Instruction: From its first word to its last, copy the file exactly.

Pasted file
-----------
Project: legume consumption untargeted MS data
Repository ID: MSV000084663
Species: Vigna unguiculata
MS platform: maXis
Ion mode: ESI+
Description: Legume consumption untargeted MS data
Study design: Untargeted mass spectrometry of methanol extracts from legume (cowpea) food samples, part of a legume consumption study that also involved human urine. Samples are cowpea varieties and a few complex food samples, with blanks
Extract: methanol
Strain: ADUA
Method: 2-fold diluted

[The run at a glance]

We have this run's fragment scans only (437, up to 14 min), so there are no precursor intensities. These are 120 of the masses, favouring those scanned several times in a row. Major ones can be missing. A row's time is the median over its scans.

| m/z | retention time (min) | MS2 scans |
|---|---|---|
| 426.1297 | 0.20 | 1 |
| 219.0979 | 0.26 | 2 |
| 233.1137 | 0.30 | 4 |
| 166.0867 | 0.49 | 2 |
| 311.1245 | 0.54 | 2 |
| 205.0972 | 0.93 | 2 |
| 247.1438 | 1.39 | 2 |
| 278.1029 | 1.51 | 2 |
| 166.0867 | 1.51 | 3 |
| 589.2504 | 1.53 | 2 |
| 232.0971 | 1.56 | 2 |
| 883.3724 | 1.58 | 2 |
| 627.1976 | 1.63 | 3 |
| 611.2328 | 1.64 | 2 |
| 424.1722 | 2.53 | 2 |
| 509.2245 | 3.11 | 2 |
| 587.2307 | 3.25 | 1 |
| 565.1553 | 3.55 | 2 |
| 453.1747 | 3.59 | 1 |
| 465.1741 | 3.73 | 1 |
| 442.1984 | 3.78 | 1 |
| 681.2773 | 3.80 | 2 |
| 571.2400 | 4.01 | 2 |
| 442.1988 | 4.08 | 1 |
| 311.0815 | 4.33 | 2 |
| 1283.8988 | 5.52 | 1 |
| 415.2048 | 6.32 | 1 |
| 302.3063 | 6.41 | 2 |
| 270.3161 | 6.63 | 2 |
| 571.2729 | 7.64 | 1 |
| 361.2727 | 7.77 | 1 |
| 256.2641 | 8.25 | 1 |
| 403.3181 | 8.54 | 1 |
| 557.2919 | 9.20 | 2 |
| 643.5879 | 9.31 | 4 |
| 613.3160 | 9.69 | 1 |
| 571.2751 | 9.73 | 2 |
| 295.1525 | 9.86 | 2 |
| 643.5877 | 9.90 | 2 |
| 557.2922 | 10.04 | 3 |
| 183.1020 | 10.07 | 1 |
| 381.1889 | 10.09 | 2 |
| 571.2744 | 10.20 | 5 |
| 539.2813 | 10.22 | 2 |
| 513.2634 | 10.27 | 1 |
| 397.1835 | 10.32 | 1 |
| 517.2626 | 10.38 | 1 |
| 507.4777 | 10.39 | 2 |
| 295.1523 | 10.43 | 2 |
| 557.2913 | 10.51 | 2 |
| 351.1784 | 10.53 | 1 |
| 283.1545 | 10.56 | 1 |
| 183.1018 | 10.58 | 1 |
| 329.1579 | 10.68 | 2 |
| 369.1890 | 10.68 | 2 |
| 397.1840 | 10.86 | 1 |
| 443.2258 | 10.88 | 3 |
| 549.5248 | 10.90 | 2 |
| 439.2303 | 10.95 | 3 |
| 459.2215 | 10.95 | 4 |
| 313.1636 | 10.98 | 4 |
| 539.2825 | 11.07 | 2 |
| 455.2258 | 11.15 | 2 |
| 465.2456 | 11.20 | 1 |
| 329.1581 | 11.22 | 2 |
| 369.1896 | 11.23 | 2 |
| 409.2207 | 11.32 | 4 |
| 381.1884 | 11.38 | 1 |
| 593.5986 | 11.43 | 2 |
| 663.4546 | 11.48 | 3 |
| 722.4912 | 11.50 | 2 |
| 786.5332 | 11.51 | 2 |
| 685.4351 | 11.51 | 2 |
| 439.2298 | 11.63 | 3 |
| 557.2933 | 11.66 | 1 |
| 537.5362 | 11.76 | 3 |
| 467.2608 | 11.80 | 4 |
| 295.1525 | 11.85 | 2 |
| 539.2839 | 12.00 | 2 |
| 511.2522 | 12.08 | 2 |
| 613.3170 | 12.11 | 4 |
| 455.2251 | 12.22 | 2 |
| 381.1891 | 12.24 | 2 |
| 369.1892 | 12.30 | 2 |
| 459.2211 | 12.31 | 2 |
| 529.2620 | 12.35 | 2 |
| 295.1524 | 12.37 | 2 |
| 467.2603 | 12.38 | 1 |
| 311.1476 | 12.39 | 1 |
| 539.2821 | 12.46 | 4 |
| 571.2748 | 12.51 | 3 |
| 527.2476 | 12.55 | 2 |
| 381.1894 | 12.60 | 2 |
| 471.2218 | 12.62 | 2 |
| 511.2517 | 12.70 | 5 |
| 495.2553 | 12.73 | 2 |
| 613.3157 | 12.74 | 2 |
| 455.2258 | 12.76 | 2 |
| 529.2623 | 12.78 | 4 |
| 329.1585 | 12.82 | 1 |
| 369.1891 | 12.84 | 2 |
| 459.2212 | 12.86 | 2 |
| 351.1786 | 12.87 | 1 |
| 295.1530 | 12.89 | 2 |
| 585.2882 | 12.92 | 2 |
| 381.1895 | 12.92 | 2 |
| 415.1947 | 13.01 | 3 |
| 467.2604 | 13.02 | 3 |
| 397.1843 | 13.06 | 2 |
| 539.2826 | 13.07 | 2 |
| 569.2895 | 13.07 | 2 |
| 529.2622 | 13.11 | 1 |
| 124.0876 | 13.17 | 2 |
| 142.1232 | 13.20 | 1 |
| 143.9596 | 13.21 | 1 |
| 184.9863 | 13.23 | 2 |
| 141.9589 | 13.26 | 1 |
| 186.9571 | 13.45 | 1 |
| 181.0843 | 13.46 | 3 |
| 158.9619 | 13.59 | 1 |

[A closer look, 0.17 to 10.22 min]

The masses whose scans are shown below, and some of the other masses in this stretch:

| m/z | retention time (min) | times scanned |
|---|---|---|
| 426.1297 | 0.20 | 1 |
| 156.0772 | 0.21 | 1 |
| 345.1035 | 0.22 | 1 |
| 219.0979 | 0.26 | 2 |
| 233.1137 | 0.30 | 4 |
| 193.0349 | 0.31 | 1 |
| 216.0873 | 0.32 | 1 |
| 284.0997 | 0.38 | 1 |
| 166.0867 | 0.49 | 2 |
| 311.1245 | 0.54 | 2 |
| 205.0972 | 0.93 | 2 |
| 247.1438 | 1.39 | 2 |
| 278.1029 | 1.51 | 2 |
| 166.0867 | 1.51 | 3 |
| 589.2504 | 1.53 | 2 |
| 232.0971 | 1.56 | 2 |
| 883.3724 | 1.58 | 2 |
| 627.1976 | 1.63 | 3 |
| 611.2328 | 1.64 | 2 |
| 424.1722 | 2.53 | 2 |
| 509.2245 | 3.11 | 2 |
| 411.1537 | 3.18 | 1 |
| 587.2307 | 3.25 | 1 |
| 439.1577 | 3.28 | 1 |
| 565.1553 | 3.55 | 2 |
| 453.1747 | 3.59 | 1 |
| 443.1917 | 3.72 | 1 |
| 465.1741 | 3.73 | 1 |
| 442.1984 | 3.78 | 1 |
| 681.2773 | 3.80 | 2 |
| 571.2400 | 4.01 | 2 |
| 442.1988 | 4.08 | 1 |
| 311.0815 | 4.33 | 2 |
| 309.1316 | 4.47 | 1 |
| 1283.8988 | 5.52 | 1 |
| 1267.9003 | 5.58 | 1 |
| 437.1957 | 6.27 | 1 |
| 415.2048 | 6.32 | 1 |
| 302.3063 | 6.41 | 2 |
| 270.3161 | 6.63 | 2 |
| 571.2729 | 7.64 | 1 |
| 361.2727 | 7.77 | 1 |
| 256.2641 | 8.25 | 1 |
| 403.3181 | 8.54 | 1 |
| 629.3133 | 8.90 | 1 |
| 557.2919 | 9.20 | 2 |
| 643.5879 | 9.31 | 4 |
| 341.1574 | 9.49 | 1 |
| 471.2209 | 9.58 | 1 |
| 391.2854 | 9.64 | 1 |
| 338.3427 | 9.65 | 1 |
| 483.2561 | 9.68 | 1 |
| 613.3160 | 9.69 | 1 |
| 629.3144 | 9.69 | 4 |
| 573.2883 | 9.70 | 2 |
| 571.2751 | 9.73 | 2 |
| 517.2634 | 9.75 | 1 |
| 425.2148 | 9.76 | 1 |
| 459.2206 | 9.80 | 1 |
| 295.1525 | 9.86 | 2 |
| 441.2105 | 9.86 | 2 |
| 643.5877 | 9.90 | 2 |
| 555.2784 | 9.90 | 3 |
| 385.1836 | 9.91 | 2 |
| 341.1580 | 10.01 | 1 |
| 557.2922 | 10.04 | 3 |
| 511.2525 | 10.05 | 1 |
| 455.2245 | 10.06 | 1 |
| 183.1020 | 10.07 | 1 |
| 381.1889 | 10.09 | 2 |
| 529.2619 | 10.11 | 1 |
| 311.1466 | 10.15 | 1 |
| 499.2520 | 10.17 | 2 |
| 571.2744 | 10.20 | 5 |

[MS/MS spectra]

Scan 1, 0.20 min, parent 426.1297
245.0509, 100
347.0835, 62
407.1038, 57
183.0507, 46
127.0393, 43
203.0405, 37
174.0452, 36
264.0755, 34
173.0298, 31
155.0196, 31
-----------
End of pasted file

Project: legume consumption untargeted MS data
Repository ID: MSV000084663
Species: Vigna unguiculata
MS platform: maXis
Ion mode: ESI+
Description: Legume consumption untargeted MS data
Study design: Untargeted mass spectrometry of methanol extracts from legume (cowpea) food samples, part of a legume consumption study that also involved human urine. Samples are cowpea varieties and a few complex food samples, with blanks
Extract: methanol
Strain: ADUA
Method: 2-fold diluted

[The run at a glance]

We have this run's fragment scans only (437, up to 14 min), so there are no precursor intensities. These are 120 of the masses, favouring those scanned several times in a row. Major ones can be missing. A row's time is the median over its scans.

| m/z | retention time (min) | MS2 scans |
|---|---|---|
| 426.1297 | 0.20 | 1 |
| 219.0979 | 0.26 | 2 |
| 233.1137 | 0.30 | 4 |
| 166.0867 | 0.49 | 2 |
| 311.1245 | 0.54 | 2 |
| 205.0972 | 0.93 | 2 |
| 247.1438 | 1.39 | 2 |
| 278.1029 | 1.51 | 2 |
| 166.0867 | 1.51 | 3 |
| 589.2504 | 1.53 | 2 |
| 232.0971 | 1.56 | 2 |
| 883.3724 | 1.58 | 2 |
| 627.1976 | 1.63 | 3 |
| 611.2328 | 1.64 | 2 |
| 424.1722 | 2.53 | 2 |
| 509.2245 | 3.11 | 2 |
| 587.2307 | 3.25 | 1 |
| 565.1553 | 3.55 | 2 |
| 453.1747 | 3.59 | 1 |
| 465.1741 | 3.73 | 1 |
| 442.1984 | 3.78 | 1 |
| 681.2773 | 3.80 | 2 |
| 571.2400 | 4.01 | 2 |
| 442.1988 | 4.08 | 1 |
| 311.0815 | 4.33 | 2 |
| 1283.8988 | 5.52 | 1 |
| 415.2048 | 6.32 | 1 |
| 302.3063 | 6.41 | 2 |
| 270.3161 | 6.63 | 2 |
| 571.2729 | 7.64 | 1 |
| 361.2727 | 7.77 | 1 |
| 256.2641 | 8.25 | 1 |
| 403.3181 | 8.54 | 1 |
| 557.2919 | 9.20 | 2 |
| 643.5879 | 9.31 | 4 |
| 613.3160 | 9.69 | 1 |
| 571.2751 | 9.73 | 2 |
| 295.1525 | 9.86 | 2 |
| 643.5877 | 9.90 | 2 |
| 557.2922 | 10.04 | 3 |
| 183.1020 | 10.07 | 1 |
| 381.1889 | 10.09 | 2 |
| 571.2744 | 10.20 | 5 |
| 539.2813 | 10.22 | 2 |
| 513.2634 | 10.27 | 1 |
| 397.1835 | 10.32 | 1 |
| 517.2626 | 10.38 | 1 |
| 507.4777 | 10.39 | 2 |
| 295.1523 | 10.43 | 2 |
| 557.2913 | 10.51 | 2 |
| 351.1784 | 10.53 | 1 |
| 283.1545 | 10.56 | 1 |
| 183.1018 | 10.58 | 1 |
| 329.1579 | 10.68 | 2 |
| 369.1890 | 10.68 | 2 |
| 397.1840 | 10.86 | 1 |
| 443.2258 | 10.88 | 3 |
| 549.5248 | 10.90 | 2 |
| 439.2303 | 10.95 | 3 |
| 459.2215 | 10.95 | 4 |
| 313.1636 | 10.98 | 4 |
| 539.2825 | 11.07 | 2 |
| 455.2258 | 11.15 | 2 |
| 465.2456 | 11.20 | 1 |
| 329.1581 | 11.22 | 2 |
| 369.1896 | 11.23 | 2 |
| 409.2207 | 11.32 | 4 |
| 381.1884 | 11.38 | 1 |
| 593.5986 | 11.43 | 2 |
| 663.4546 | 11.48 | 3 |
| 722.4912 | 11.50 | 2 |
| 786.5332 | 11.51 | 2 |
| 685.4351 | 11.51 | 2 |
| 439.2298 | 11.63 | 3 |
| 557.2933 | 11.66 | 1 |
| 537.5362 | 11.76 | 3 |
| 467.2608 | 11.80 | 4 |
| 295.1525 | 11.85 | 2 |
| 539.2839 | 12.00 | 2 |
| 511.2522 | 12.08 | 2 |
| 613.3170 | 12.11 | 4 |
| 455.2251 | 12.22 | 2 |
| 381.1891 | 12.24 | 2 |
| 369.1892 | 12.30 | 2 |
| 459.2211 | 12.31 | 2 |
| 529.2620 | 12.35 | 2 |
| 295.1524 | 12.37 | 2 |
| 467.2603 | 12.38 | 1 |
| 311.1476 | 12.39 | 1 |
| 539.2821 | 12.46 | 4 |
| 571.2748 | 12.51 | 3 |
| 527.2476 | 12.55 | 2 |
| 381.1894 | 12.60 | 2 |
| 471.2218 | 12.62 | 2 |
| 511.2517 | 12.70 | 5 |
| 495.2553 | 12.73 | 2 |
| 613.3157 | 12.74 | 2 |
| 455.2258 | 12.76 | 2 |
| 529.2623 | 12.78 | 4 |
| 329.1585 | 12.82 | 1 |
| 369.1891 | 12.84 | 2 |
| 459.2212 | 12.86 | 2 |
| 351.1786 | 12.87 | 1 |
| 295.1530 | 12.89 | 2 |
| 585.2882 | 12.92 | 2 |
| 381.1895 | 12.92 | 2 |
| 415.1947 | 13.01 | 3 |
| 467.2604 | 13.02 | 3 |
| 397.1843 | 13.06 | 2 |
| 539.2826 | 13.07 | 2 |
| 569.2895 | 13.07 | 2 |
| 529.2622 | 13.11 | 1 |
| 124.0876 | 13.17 | 2 |
| 142.1232 | 13.20 | 1 |
| 143.9596 | 13.21 | 1 |
| 184.9863 | 13.23 | 2 |
| 141.9589 | 13.26 | 1 |
| 186.9571 | 13.45 | 1 |
| 181.0843 | 13.46 | 3 |
| 158.9619 | 13.59 | 1 |

[A closer look, 0.17 to 10.22 min]

The masses whose scans are shown below, and some of the other masses in this stretch:

| m/z | retention time (min) | times scanned |
|---|---|---|
| 426.1297 | 0.20 | 1 |
| 156.0772 | 0.21 | 1 |
| 345.1035 | 0.22 | 1 |
| 219.0979 | 0.26 | 2 |
| 233.1137 | 0.30 | 4 |
| 193.0349 | 0.31 | 1 |
| 216.0873 | 0.32 | 1 |
| 284.0997 | 0.38 | 1 |
| 166.0867 | 0.49 | 2 |
| 311.1245 | 0.54 | 2 |
| 205.0972 | 0.93 | 2 |
| 247.1438 | 1.39 | 2 |
| 278.1029 | 1.51 | 2 |
| 166.0867 | 1.51 | 3 |
| 589.2504 | 1.53 | 2 |
| 232.0971 | 1.56 | 2 |
| 883.3724 | 1.58 | 2 |
| 627.1976 | 1.63 | 3 |
| 611.2328 | 1.64 | 2 |
| 424.1722 | 2.53 | 2 |
| 509.2245 | 3.11 | 2 |
| 411.1537 | 3.18 | 1 |
| 587.2307 | 3.25 | 1 |
| 439.1577 | 3.28 | 1 |
| 565.1553 | 3.55 | 2 |
| 453.1747 | 3.59 | 1 |
| 443.1917 | 3.72 | 1 |
| 465.1741 | 3.73 | 1 |
| 442.1984 | 3.78 | 1 |
| 681.2773 | 3.80 | 2 |
| 571.2400 | 4.01 | 2 |
| 442.1988 | 4.08 | 1 |
| 311.0815 | 4.33 | 2 |
| 309.1316 | 4.47 | 1 |
| 1283.8988 | 5.52 | 1 |
| 1267.9003 | 5.58 | 1 |
| 437.1957 | 6.27 | 1 |
| 415.2048 | 6.32 | 1 |
| 302.3063 | 6.41 | 2 |
| 270.3161 | 6.63 | 2 |
| 571.2729 | 7.64 | 1 |
| 361.2727 | 7.77 | 1 |
| 256.2641 | 8.25 | 1 |
| 403.3181 | 8.54 | 1 |
| 629.3133 | 8.90 | 1 |
| 557.2919 | 9.20 | 2 |
| 643.5879 | 9.31 | 4 |
| 341.1574 | 9.49 | 1 |
| 471.2209 | 9.58 | 1 |
| 391.2854 | 9.64 | 1 |
| 338.3427 | 9.65 | 1 |
| 483.2561 | 9.68 | 1 |
| 613.3160 | 9.69 | 1 |
| 629.3144 | 9.69 | 4 |
| 573.2883 | 9.70 | 2 |
| 571.2751 | 9.73 | 2 |
| 517.2634 | 9.75 | 1 |
| 425.2148 | 9.76 | 1 |
| 459.2206 | 9.80 | 1 |
| 295.1525 | 9.86 | 2 |
| 441.2105 | 9.86 | 2 |
| 643.5877 | 9.90 | 2 |
| 555.2784 | 9.90 | 3 |
| 385.1836 | 9.91 | 2 |
| 341.1580 | 10.01 | 1 |
| 557.2922 | 10.04 | 3 |
| 511.2525 | 10.05 | 1 |
| 455.2245 | 10.06 | 1 |
| 183.1020 | 10.07 | 1 |
| 381.1889 | 10.09 | 2 |
| 529.2619 | 10.11 | 1 |
| 311.1466 | 10.15 | 1 |
| 499.2520 | 10.17 | 2 |
| 571.2744 | 10.20 | 5 |

[MS/MS spectra]

Scan 1, 0.20 min, parent 426.1297
245.0509, 100
347.0835, 62
407.1038, 57
183.0507, 46
127.0393, 43
203.0405, 37
174.0452, 36
264.0755, 34
173.0298, 31
155.0196, 31